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Public school funding tops Mississippi voters’ concerns



Photo of middle-school girls from the Mississippi Department of Education.

Mississippians head to the polls in a few weeks to begin the process of electing their next governor, among several other state-wide and local positions, and candidates are flooding voters with messages about issues large and small. Primary elections for all statewide and state legislative offices are August 6. The general elections are November 5.

To determine what the voters say they care about the most, hopefuls naturally look to polling. The quarterly Millsaps College/Chism Strategies State of the State Survey is one avenue to examine what those issues are.

Results of the latest State of the State Survey, released earlier this month, show that Mississippi voters support increasing funding for public schools, raising teacher pay and earmarking a higher share of future state lottery proceeds for public education, according to a statement. They also remain divided about the state’s trajectory and strongly disapprove of the performance of the Mississippi State Legislature.

According to the survey, increasing public education funding has surpassed fixing roads and bridges in the state as the top priority among voters. Nearly 70% say that funding for Mississippi’s public schools is too low, and a majority would use additional state funds to give teachers a pay raise or hire more teachers to reduce class size. 70% believe the $1,500 pay raise passed during the 2019 legislative session helps but is insufficient in size. Over half of voters would use proceeds from the state lottery—which will be up and running soon—to finance these spending increases.

“We believe it is significant that education funding has surpassed fixing roads and bridges for the first time in two years of conducting the State of the State Survey, and that large swaths of the public are united in increasing education funding and improving teacher pay in the midst of a major state election year,” said Dr. Nathan Shrader, chair of the Department of Government and Politics and director of American Studies at Millsaps College in the statement. “This particular State of the State Survey was focused largely on exploring how Mississippians perceive some of the challenges facing public education in our state. We also found that voters want to maintain accountability for students, but have mixed feelings about things such as public charter schools and vouchers for private and religious schools.”

Meanwhile, voters are split on the state’s direction with 41% saying that Mississippi is headed in the right direction while 40% say it is heading in the wrong direction, divided across lines of race and partisanship on how they view the state. Just 25% approve of the performance of the state legislature while 47% disapprove.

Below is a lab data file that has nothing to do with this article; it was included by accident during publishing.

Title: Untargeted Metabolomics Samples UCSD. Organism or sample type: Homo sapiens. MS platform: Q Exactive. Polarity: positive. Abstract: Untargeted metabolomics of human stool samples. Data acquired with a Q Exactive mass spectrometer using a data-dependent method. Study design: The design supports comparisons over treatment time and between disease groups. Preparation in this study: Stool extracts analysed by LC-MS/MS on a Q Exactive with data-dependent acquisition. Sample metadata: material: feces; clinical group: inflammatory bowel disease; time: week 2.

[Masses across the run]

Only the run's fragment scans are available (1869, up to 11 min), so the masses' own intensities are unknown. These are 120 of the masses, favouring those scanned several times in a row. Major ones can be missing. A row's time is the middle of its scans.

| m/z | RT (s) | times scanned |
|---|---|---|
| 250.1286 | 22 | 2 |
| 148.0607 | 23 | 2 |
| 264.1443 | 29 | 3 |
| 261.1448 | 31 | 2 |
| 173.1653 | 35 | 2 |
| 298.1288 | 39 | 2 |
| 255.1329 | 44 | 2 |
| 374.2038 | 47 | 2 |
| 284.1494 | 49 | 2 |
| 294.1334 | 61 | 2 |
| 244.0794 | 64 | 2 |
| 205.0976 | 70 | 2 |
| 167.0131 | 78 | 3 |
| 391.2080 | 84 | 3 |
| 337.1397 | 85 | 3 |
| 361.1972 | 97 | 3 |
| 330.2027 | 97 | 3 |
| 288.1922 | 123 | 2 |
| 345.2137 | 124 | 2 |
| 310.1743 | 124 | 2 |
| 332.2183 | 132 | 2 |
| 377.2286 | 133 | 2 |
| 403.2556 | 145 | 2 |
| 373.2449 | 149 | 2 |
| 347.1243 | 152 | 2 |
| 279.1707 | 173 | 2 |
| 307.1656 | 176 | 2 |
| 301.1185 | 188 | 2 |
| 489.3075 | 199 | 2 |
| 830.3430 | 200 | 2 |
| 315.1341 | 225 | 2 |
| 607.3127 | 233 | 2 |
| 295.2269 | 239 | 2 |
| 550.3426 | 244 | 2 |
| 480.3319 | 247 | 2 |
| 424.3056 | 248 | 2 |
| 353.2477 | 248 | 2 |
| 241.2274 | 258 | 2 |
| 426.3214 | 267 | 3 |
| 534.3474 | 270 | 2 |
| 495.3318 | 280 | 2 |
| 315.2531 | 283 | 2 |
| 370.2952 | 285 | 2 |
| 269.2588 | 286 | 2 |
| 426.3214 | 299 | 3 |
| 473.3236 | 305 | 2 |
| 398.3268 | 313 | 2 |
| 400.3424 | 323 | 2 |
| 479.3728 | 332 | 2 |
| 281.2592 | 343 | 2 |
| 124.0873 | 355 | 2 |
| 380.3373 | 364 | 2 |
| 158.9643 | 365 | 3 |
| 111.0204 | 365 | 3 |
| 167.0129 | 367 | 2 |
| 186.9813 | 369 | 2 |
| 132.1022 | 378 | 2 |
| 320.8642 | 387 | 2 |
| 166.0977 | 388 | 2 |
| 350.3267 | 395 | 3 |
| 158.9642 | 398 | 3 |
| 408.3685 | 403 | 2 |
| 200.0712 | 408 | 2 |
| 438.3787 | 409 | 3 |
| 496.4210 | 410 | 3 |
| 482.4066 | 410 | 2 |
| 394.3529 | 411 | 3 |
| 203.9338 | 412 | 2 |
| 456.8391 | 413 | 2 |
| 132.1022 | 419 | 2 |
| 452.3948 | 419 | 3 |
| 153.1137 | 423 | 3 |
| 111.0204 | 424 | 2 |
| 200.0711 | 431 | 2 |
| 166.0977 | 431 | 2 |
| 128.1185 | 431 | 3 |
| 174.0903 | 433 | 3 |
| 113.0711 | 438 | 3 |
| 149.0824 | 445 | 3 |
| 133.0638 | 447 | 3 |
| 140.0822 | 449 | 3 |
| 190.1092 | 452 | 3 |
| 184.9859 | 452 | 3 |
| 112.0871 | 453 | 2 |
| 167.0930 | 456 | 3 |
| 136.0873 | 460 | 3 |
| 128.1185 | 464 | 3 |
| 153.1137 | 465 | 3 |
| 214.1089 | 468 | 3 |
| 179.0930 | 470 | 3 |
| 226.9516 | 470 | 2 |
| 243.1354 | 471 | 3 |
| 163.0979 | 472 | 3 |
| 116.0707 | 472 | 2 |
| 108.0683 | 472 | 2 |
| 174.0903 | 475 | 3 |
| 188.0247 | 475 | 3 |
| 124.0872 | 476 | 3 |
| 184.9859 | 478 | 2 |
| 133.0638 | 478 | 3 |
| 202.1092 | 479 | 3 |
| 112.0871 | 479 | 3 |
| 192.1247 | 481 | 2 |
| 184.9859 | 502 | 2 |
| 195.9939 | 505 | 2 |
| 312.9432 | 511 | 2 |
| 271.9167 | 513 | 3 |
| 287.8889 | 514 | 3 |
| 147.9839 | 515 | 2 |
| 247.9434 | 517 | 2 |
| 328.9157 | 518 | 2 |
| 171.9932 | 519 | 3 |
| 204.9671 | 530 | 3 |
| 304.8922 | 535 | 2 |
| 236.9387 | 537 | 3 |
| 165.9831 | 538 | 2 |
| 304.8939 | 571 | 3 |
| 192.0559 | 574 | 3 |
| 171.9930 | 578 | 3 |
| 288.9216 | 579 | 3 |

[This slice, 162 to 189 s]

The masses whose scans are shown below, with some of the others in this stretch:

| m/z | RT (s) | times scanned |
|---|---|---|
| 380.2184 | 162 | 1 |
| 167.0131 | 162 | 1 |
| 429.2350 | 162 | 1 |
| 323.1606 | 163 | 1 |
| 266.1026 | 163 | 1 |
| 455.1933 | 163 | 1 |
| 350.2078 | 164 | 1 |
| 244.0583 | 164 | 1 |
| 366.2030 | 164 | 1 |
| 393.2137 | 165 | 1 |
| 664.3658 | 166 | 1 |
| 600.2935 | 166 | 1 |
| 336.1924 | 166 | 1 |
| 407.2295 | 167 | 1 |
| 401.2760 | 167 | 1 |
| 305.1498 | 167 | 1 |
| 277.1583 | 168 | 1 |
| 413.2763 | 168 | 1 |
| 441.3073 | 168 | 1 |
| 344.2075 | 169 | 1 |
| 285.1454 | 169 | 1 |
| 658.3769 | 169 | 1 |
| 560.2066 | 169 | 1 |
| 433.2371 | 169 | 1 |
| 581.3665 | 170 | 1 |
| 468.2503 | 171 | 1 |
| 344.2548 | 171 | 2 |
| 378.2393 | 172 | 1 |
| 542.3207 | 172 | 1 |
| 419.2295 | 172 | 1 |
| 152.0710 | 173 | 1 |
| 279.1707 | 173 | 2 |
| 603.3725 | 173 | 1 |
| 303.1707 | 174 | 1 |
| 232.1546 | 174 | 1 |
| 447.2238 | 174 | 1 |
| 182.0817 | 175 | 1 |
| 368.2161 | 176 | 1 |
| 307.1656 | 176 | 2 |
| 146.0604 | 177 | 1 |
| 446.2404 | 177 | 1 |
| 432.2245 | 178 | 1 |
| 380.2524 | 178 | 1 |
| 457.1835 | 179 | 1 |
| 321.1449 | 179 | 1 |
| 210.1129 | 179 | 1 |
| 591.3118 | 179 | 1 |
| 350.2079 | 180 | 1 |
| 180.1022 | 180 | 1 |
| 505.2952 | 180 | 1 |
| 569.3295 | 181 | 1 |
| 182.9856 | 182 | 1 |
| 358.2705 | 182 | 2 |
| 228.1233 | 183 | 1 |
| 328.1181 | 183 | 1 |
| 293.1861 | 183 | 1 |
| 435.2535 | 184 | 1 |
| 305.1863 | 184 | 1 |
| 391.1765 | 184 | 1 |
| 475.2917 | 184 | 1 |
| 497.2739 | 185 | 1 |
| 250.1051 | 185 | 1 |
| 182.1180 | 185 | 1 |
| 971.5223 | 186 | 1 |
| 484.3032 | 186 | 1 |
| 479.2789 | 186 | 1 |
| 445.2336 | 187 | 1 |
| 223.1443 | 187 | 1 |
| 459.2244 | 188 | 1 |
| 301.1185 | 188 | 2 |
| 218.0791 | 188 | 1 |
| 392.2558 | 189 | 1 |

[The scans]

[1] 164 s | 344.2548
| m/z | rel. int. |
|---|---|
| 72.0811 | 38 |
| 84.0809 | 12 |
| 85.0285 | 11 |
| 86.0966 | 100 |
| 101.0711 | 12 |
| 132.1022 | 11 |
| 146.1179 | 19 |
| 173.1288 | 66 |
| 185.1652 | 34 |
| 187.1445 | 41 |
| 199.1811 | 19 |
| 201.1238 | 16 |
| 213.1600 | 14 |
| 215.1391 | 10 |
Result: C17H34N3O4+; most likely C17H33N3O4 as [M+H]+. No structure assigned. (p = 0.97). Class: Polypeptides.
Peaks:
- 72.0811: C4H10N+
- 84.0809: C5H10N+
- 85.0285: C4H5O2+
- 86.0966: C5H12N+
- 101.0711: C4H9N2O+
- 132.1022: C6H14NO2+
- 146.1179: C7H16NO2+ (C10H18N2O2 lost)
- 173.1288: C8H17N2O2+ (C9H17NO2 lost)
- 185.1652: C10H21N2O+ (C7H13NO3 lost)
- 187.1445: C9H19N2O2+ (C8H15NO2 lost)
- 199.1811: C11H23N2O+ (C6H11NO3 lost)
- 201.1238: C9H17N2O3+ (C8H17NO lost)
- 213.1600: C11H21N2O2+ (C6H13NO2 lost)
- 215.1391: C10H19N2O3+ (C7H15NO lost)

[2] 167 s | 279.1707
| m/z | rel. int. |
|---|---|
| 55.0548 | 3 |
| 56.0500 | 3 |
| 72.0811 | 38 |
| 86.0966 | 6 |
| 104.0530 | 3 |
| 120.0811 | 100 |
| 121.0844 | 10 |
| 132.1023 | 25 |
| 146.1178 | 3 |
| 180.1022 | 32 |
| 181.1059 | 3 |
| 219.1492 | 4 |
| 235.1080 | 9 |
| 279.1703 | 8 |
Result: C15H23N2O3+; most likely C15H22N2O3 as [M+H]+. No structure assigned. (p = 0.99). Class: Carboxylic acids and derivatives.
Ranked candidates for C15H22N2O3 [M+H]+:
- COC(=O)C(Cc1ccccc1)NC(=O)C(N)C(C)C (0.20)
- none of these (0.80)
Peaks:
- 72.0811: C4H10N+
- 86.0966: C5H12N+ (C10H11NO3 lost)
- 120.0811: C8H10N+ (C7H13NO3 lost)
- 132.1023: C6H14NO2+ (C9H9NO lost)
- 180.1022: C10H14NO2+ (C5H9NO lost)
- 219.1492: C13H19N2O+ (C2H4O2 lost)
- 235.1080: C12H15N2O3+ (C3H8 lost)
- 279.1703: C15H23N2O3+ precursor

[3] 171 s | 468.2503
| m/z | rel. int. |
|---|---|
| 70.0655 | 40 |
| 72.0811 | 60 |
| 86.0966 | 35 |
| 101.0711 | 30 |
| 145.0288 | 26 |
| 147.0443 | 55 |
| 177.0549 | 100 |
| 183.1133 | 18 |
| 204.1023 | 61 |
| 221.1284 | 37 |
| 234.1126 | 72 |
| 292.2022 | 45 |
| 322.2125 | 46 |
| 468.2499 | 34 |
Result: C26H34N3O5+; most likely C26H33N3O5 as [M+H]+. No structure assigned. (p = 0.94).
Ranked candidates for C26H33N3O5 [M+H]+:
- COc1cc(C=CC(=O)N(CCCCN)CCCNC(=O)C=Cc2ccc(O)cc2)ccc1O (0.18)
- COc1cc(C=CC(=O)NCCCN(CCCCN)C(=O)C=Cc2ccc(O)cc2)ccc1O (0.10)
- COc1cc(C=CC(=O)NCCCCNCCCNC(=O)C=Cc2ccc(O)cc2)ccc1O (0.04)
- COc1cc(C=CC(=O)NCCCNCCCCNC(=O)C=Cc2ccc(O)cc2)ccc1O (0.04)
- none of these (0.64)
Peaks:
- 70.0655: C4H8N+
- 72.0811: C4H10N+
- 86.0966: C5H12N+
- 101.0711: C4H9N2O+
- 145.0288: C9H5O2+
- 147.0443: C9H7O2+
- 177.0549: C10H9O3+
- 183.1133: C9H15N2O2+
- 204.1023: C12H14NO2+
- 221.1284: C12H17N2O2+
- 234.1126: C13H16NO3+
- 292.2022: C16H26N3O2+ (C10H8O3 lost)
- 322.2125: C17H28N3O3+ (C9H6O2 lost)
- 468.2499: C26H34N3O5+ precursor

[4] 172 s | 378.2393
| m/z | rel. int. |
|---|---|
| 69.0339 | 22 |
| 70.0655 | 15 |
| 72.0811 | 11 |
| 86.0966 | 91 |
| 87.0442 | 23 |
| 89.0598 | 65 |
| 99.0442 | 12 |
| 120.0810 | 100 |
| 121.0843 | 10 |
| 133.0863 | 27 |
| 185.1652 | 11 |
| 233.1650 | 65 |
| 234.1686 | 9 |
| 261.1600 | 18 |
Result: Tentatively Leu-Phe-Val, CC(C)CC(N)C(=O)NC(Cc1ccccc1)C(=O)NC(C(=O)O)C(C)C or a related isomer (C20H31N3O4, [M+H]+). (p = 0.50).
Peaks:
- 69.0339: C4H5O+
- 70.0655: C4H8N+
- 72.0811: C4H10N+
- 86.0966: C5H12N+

Among the other key findings of the July 2019 State of the State Survey:

  • The state legislature’s overall net approval/disapproval rating is -22%, but this improves to -9% when voters rate the performance of their own members of the legislature.
  • Mississippians have more positive impressions of the quality of the public schools in their own communities (47% excellent/good; 27% poor/failing) than they do of public schools overall in the state (30% excellent/good; 32% poor/failing).
  • 60% support the Third Grade Reading Gate program requiring students to pass a state reading exam before moving on to the fourth grade. Just 26% oppose this.
  • Over 60% back requiring students to pass a state exam before graduating from high school while 29% are opposed.
  • 43% support the formation of public charter schools (which are publicly funded but not managed by the local school boards where they exist), while 42% oppose them.
  • A quarter of voters support without limitation allowing parents to receive government money or vouchers to send their kids to private or religious schools while 31% are opposed to this outright. A plurality of 37% say that they support the idea, but only in limited cases involving children with disabilities.
  • Nearly three quarters feel that if a family does receive a voucher to pay for tuition at private or religious schools that the schools and students should be held to the same standards for testing and accountability a public schools and public school students.
  • This quarter we recorded an uptick in the share of voters who say that “protecting traditional family values” as their most important policy priority. In the past seven quarters, support for this as the top priority averaged 8% but was at 17% this quarter.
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